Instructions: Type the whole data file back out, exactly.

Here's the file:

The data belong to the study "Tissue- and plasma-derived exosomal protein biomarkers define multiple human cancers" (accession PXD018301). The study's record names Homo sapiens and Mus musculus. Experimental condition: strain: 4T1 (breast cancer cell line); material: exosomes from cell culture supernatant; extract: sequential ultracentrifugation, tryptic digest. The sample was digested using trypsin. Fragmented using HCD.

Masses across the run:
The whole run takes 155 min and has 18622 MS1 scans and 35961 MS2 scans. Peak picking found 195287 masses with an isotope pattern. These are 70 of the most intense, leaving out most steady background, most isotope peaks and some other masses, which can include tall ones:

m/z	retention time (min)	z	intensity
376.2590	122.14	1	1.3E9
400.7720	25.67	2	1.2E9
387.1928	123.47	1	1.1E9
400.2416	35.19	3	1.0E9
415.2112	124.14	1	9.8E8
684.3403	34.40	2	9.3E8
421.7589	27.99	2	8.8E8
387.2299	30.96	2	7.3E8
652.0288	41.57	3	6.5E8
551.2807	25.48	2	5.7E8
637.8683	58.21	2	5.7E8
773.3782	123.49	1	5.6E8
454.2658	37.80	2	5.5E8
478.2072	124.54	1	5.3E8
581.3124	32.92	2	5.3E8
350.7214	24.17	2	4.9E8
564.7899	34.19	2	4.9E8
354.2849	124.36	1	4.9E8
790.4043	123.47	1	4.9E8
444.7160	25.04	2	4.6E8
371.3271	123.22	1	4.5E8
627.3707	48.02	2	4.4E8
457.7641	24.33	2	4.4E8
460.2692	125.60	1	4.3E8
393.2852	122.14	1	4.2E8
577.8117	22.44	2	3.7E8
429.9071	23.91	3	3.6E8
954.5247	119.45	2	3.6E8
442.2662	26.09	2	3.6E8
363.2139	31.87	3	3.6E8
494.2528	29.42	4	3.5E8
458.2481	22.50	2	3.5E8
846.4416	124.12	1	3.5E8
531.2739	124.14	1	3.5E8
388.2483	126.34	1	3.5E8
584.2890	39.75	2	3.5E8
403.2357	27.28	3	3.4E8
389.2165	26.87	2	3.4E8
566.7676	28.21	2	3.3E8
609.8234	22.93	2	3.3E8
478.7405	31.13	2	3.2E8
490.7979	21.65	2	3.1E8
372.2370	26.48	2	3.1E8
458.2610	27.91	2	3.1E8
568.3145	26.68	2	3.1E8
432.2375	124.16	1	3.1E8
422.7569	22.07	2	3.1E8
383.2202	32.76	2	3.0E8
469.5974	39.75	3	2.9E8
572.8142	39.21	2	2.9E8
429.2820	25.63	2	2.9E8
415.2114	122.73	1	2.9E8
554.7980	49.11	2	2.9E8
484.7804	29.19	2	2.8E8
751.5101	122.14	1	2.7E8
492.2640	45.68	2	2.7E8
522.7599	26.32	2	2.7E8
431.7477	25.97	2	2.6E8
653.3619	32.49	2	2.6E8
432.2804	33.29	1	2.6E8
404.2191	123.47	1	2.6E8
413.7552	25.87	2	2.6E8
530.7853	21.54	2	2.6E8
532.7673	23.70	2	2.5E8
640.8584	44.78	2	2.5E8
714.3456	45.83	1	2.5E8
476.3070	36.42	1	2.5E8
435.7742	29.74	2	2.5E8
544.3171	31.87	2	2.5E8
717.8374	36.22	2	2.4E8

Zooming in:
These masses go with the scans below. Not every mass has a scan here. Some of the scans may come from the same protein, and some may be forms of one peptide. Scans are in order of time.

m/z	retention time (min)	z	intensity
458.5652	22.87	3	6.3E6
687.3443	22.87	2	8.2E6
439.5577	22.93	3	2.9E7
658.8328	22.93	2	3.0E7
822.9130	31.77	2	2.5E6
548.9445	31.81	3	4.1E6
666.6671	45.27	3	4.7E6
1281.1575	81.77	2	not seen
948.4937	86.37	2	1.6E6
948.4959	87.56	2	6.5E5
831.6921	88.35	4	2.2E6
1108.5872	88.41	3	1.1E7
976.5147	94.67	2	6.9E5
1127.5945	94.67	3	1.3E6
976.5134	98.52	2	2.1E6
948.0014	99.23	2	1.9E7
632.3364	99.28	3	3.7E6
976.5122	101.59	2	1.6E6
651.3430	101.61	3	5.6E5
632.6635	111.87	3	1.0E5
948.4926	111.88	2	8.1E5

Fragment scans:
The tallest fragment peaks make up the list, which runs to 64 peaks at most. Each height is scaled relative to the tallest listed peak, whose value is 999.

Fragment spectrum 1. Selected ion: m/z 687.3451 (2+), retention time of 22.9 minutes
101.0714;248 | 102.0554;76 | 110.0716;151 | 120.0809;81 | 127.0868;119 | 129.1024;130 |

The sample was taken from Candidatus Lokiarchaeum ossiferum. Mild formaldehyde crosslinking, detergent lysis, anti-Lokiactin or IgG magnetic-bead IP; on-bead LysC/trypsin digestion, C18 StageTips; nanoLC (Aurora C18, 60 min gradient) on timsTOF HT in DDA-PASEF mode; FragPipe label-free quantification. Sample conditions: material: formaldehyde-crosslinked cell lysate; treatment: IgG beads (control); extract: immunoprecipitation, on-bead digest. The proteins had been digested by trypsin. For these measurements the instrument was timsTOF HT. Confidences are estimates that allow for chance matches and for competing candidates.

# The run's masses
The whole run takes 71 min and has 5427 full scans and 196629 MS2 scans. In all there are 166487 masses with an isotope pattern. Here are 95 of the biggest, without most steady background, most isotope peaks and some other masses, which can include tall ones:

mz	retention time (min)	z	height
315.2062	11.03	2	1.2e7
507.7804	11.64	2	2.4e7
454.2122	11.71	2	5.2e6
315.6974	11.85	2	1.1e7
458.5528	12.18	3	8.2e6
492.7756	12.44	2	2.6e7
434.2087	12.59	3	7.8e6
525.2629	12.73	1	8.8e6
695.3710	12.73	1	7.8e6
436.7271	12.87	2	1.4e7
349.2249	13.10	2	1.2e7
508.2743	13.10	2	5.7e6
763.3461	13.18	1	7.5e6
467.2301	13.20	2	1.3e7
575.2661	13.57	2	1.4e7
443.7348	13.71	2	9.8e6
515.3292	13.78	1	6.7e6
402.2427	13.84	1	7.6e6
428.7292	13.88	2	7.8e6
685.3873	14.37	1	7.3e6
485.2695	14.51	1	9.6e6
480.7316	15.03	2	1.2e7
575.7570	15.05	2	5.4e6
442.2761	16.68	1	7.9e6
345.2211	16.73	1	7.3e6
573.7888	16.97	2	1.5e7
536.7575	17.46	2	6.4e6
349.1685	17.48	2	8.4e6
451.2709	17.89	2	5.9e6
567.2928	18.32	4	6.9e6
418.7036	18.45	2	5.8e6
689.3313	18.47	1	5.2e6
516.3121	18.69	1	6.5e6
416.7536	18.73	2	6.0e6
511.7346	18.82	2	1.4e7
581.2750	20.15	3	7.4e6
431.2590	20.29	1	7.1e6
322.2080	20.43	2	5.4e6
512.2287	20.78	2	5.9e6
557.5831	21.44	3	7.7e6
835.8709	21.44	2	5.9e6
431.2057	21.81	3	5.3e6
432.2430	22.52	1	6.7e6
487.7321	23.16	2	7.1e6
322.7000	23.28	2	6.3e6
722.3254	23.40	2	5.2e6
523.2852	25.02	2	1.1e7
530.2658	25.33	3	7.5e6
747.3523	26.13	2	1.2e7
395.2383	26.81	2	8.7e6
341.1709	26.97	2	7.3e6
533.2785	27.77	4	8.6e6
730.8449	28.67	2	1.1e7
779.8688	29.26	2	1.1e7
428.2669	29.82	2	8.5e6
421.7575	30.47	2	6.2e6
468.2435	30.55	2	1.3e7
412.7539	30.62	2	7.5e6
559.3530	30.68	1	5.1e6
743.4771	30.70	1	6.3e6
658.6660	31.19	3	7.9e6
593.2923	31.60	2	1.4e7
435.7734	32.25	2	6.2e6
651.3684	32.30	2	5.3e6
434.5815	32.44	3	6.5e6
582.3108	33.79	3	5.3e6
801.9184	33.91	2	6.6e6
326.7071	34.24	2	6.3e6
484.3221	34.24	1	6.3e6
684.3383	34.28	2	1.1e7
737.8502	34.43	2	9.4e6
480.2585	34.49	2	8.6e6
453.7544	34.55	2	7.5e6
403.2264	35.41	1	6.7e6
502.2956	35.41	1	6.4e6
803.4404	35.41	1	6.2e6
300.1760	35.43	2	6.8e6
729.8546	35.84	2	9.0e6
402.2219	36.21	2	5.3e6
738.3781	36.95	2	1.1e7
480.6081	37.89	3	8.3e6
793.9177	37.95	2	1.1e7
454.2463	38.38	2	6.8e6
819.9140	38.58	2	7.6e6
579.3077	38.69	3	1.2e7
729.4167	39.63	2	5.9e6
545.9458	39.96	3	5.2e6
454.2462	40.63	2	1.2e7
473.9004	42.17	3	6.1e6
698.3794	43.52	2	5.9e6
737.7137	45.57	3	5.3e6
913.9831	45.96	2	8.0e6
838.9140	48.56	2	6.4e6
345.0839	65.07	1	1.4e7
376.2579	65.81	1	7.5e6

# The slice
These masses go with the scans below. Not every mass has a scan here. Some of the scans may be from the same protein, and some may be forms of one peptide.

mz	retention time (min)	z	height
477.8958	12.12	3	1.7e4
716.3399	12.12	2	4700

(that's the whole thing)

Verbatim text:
The data belong to the study "Tissue- and plasma-derived exosomal protein biomarkers define multiple human cancers" (accession PXD018301). The study's record names Homo sapiens and Mus musculus. Experimental condition: strain: 4T1 (breast cancer cell line); material: exosomes from cell culture supernatant; extract: sequential ultracentrifugation, tryptic digest. The sample was digested using trypsin. Fragmented using HCD.

Masses across the run:
The whole run takes 155 min and has 18622 MS1 scans and 35961 MS2 scans. Peak picking found 195287 masses with an isotope pattern. These are 70 of the most intense, leaving out most steady background, most isotope peaks and some other masses, which can include tall ones:

m/z	retention time (min)	z	intensity
376.2590	122.14	1	1.3E9
400.7720	25.67	2	1.2E9
387.1928	123.47	1	1.1E9
400.2416	35.19	3	1.0E9
415.2112	124.14	1	9.8E8
684.3403	34.40	2	9.3E8
421.7589	27.99	2	8.8E8
387.2299	30.96	2	7.3E8
652.0288	41.57	3	6.5E8
551.2807	25.48	2	5.7E8
637.8683	58.21	2	5.7E8
773.3782	123.49	1	5.6E8
454.2658	37.80	2	5.5E8
478.2072	124.54	1	5.3E8
581.3124	32.92	2	5.3E8
350.7214	24.17	2	4.9E8
564.7899	34.19	2	4.9E8
354.2849	124.36	1	4.9E8
790.4043	123.47	1	4.9E8
444.7160	25.04	2	4.6E8
371.3271	123.22	1	4.5E8
627.3707	48.02	2	4.4E8
457.7641	24.33	2	4.4E8
460.2692	125.60	1	4.3E8
393.2852	122.14	1	4.2E8
577.8117	22.44	2	3.7E8
429.9071	23.91	3	3.6E8
954.5247	119.45	2	3.6E8
442.2662	26.09	2	3.6E8
363.2139	31.87	3	3.6E8
494.2528	29.42	4	3.5E8
458.2481	22.50	2	3.5E8
846.4416	124.12	1	3.5E8
531.2739	124.14	1	3.5E8
388.2483	126.34	1	3.5E8
584.2890	39.75	2	3.5E8
403.2357	27.28	3	3.4E8
389.2165	26.87	2	3.4E8
566.7676	28.21	2	3.3E8
609.8234	22.93	2	3.3E8
478.7405	31.13	2	3.2E8
490.7979	21.65	2	3.1E8
372.2370	26.48	2	3.1E8
458.2610	27.91	2	3.1E8
568.3145	26.68	2	3.1E8
432.2375	124.16	1	3.1E8
422.7569	22.07	2	3.1E8
383.2202	32.76	2	3.0E8
469.5974	39.75	3	2.9E8
572.8142	39.21	2	2.9E8
429.2820	25.63	2	2.9E8
415.2114	122.73	1	2.9E8
554.7980	49.11	2	2.9E8
484.7804	29.19	2	2.8E8
751.5101	122.14	1	2.7E8
492.2640	45.68	2	2.7E8
522.7599	26.32	2	2.7E8
431.7477	25.97	2	2.6E8
653.3619	32.49	2	2.6E8
432.2804	33.29	1	2.6E8
404.2191	123.47	1	2.6E8
413.7552	25.87	2	2.6E8
530.7853	21.54	2	2.6E8
532.7673	23.70	2	2.5E8
640.8584	44.78	2	2.5E8
714.3456	45.83	1	2.5E8
476.3070	36.42	1	2.5E8
435.7742	29.74	2	2.5E8
544.3171	31.87	2	2.5E8
717.8374	36.22	2	2.4E8

Zooming in:
These masses go with the scans below. Not every mass has a scan here. Some of the scans may come from the same protein, and some may be forms of one peptide. Scans are in order of time.

m/z	retention time (min)	z	intensity
458.5652	22.87	3	6.3E6
687.3443	22.87	2	8.2E6
439.5577	22.93	3	2.9E7
658.8328	22.93	2	3.0E7
822.9130	31.77	2	2.5E6
548.9445	31.81	3	4.1E6
666.6671	45.27	3	4.7E6
1281.1575	81.77	2	not seen
948.4937	86.37	2	1.6E6
948.4959	87.56	2	6.5E5
831.6921	88.35	4	2.2E6
1108.5872	88.41	3	1.1E7
976.5147	94.67	2	6.9E5
1127.5945	94.67	3	1.3E6
976.5134	98.52	2	2.1E6
948.0014	99.23	2	1.9E7
632.3364	99.28	3	3.7E6
976.5122	101.59	2	1.6E6
651.3430	101.61	3	5.6E5
632.6635	111.87	3	1.0E5
948.4926	111.88	2	8.1E5

Fragment scans:
The tallest fragment peaks make up the list, which runs to 64 peaks at most. Each height is scaled relative to the tallest listed peak, whose value is 999.

Fragment spectrum 1. Selected ion: m/z 687.3451 (2+), retention time of 22.9 minutes
101.0714;248 | 102.0554;76 | 110.0716;151 | 120.0809;81 | 127.0868;119 | 129.1024;130 |

The sample was taken from Candidatus Lokiarchaeum ossiferum. Mild formaldehyde crosslinking, detergent lysis, anti-Lokiactin or IgG magnetic-bead IP; on-bead LysC/trypsin digestion, C18 StageTips; nanoLC (Aurora C18, 60 min gradient) on timsTOF HT in DDA-PASEF mode; FragPipe label-free quantification. Sample conditions: material: formaldehyde-crosslinked cell lysate; treatment: IgG beads (control); extract: immunoprecipitation, on-bead digest. The proteins had been digested by trypsin. For these measurements the instrument was timsTOF HT. Confidences are estimates that allow for chance matches and for competing candidates.

# The run's masses
The whole run takes 71 min and has 5427 full scans and 196629 MS2 scans. In all there are 166487 masses with an isotope pattern. Here are 95 of the biggest, without most steady background, most isotope peaks and some other masses, which can include tall ones:

mz	retention time (min)	z	height
315.2062	11.03	2	1.2e7
507.7804	11.64	2	2.4e7
454.2122	11.71	2	5.2e6
315.6974	11.85	2	1.1e7
458.5528	12.18	3	8.2e6
492.7756	12.44	2	2.6e7
434.2087	12.59	3	7.8e6
525.2629	12.73	1	8.8e6
695.3710	12.73	1	7.8e6
436.7271	12.87	2	1.4e7
349.2249	13.10	2	1.2e7
508.2743	13.10	2	5.7e6
763.3461	13.18	1	7.5e6
467.2301	13.20	2	1.3e7
575.2661	13.57	2	1.4e7
443.7348	13.71	2	9.8e6
515.3292	13.78	1	6.7e6
402.2427	13.84	1	7.6e6
428.7292	13.88	2	7.8e6
685.3873	14.37	1	7.3e6
485.2695	14.51	1	9.6e6
480.7316	15.03	2	1.2e7
575.7570	15.05	2	5.4e6
442.2761	16.68	1	7.9e6
345.2211	16.73	1	7.3e6
573.7888	16.97	2	1.5e7
536.7575	17.46	2	6.4e6
349.1685	17.48	2	8.4e6
451.2709	17.89	2	5.9e6
567.2928	18.32	4	6.9e6
418.7036	18.45	2	5.8e6
689.3313	18.47	1	5.2e6
516.3121	18.69	1	6.5e6
416.7536	18.73	2	6.0e6
511.7346	18.82	2	1.4e7
581.2750	20.15	3	7.4e6
431.2590	20.29	1	7.1e6
322.2080	20.43	2	5.4e6
512.2287	20.78	2	5.9e6
557.5831	21.44	3	7.7e6
835.8709	21.44	2	5.9e6
431.2057	21.81	3	5.3e6
432.2430	22.52	1	6.7e6
487.7321	23.16	2	7.1e6
322.7000	23.28	2	6.3e6
722.3254	23.40	2	5.2e6
523.2852	25.02	2	1.1e7
530.2658	25.33	3	7.5e6
747.3523	26.13	2	1.2e7
395.2383	26.81	2	8.7e6
341.1709	26.97	2	7.3e6
533.2785	27.77	4	8.6e6
730.8449	28.67	2	1.1e7
779.8688	29.26	2	1.1e7
428.2669	29.82	2	8.5e6
421.7575	30.47	2	6.2e6
468.2435	30.55	2	1.3e7
412.7539	30.62	2	7.5e6
559.3530	30.68	1	5.1e6
743.4771	30.70	1	6.3e6
658.6660	31.19	3	7.9e6
593.2923	31.60	2	1.4e7
435.7734	32.25	2	6.2e6
651.3684	32.30	2	5.3e6
434.5815	32.44	3	6.5e6
582.3108	33.79	3	5.3e6
801.9184	33.91	2	6.6e6
326.7071	34.24	2	6.3e6
484.3221	34.24	1	6.3e6
684.3383	34.28	2	1.1e7
737.8502	34.43	2	9.4e6
480.2585	34.49	2	8.6e6
453.7544	34.55	2	7.5e6
403.2264	35.41	1	6.7e6
502.2956	35.41	1	6.4e6
803.4404	35.41	1	6.2e6
300.1760	35.43	2	6.8e6
729.8546	35.84	2	9.0e6
402.2219	36.21	2	5.3e6
738.3781	36.95	2	1.1e7
480.6081	37.89	3	8.3e6
793.9177	37.95	2	1.1e7
454.2463	38.38	2	6.8e6
819.9140	38.58	2	7.6e6
579.3077	38.69	3	1.2e7
729.4167	39.63	2	5.9e6
545.9458	39.96	3	5.2e6
454.2462	40.63	2	1.2e7
473.9004	42.17	3	6.1e6
698.3794	43.52	2	5.9e6
737.7137	45.57	3	5.3e6
913.9831	45.96	2	8.0e6
838.9140	48.56	2	6.4e6
345.0839	65.07	1	1.4e7
376.2579	65.81	1	7.5e6

# The slice
These masses go with the scans below. Not every mass has a scan here. Some of the scans may be from the same protein, and some may be forms of one peptide.

mz	retention time (min)	z	height
477.8958	12.12	3	1.7e4
716.3399	12.12	2	4700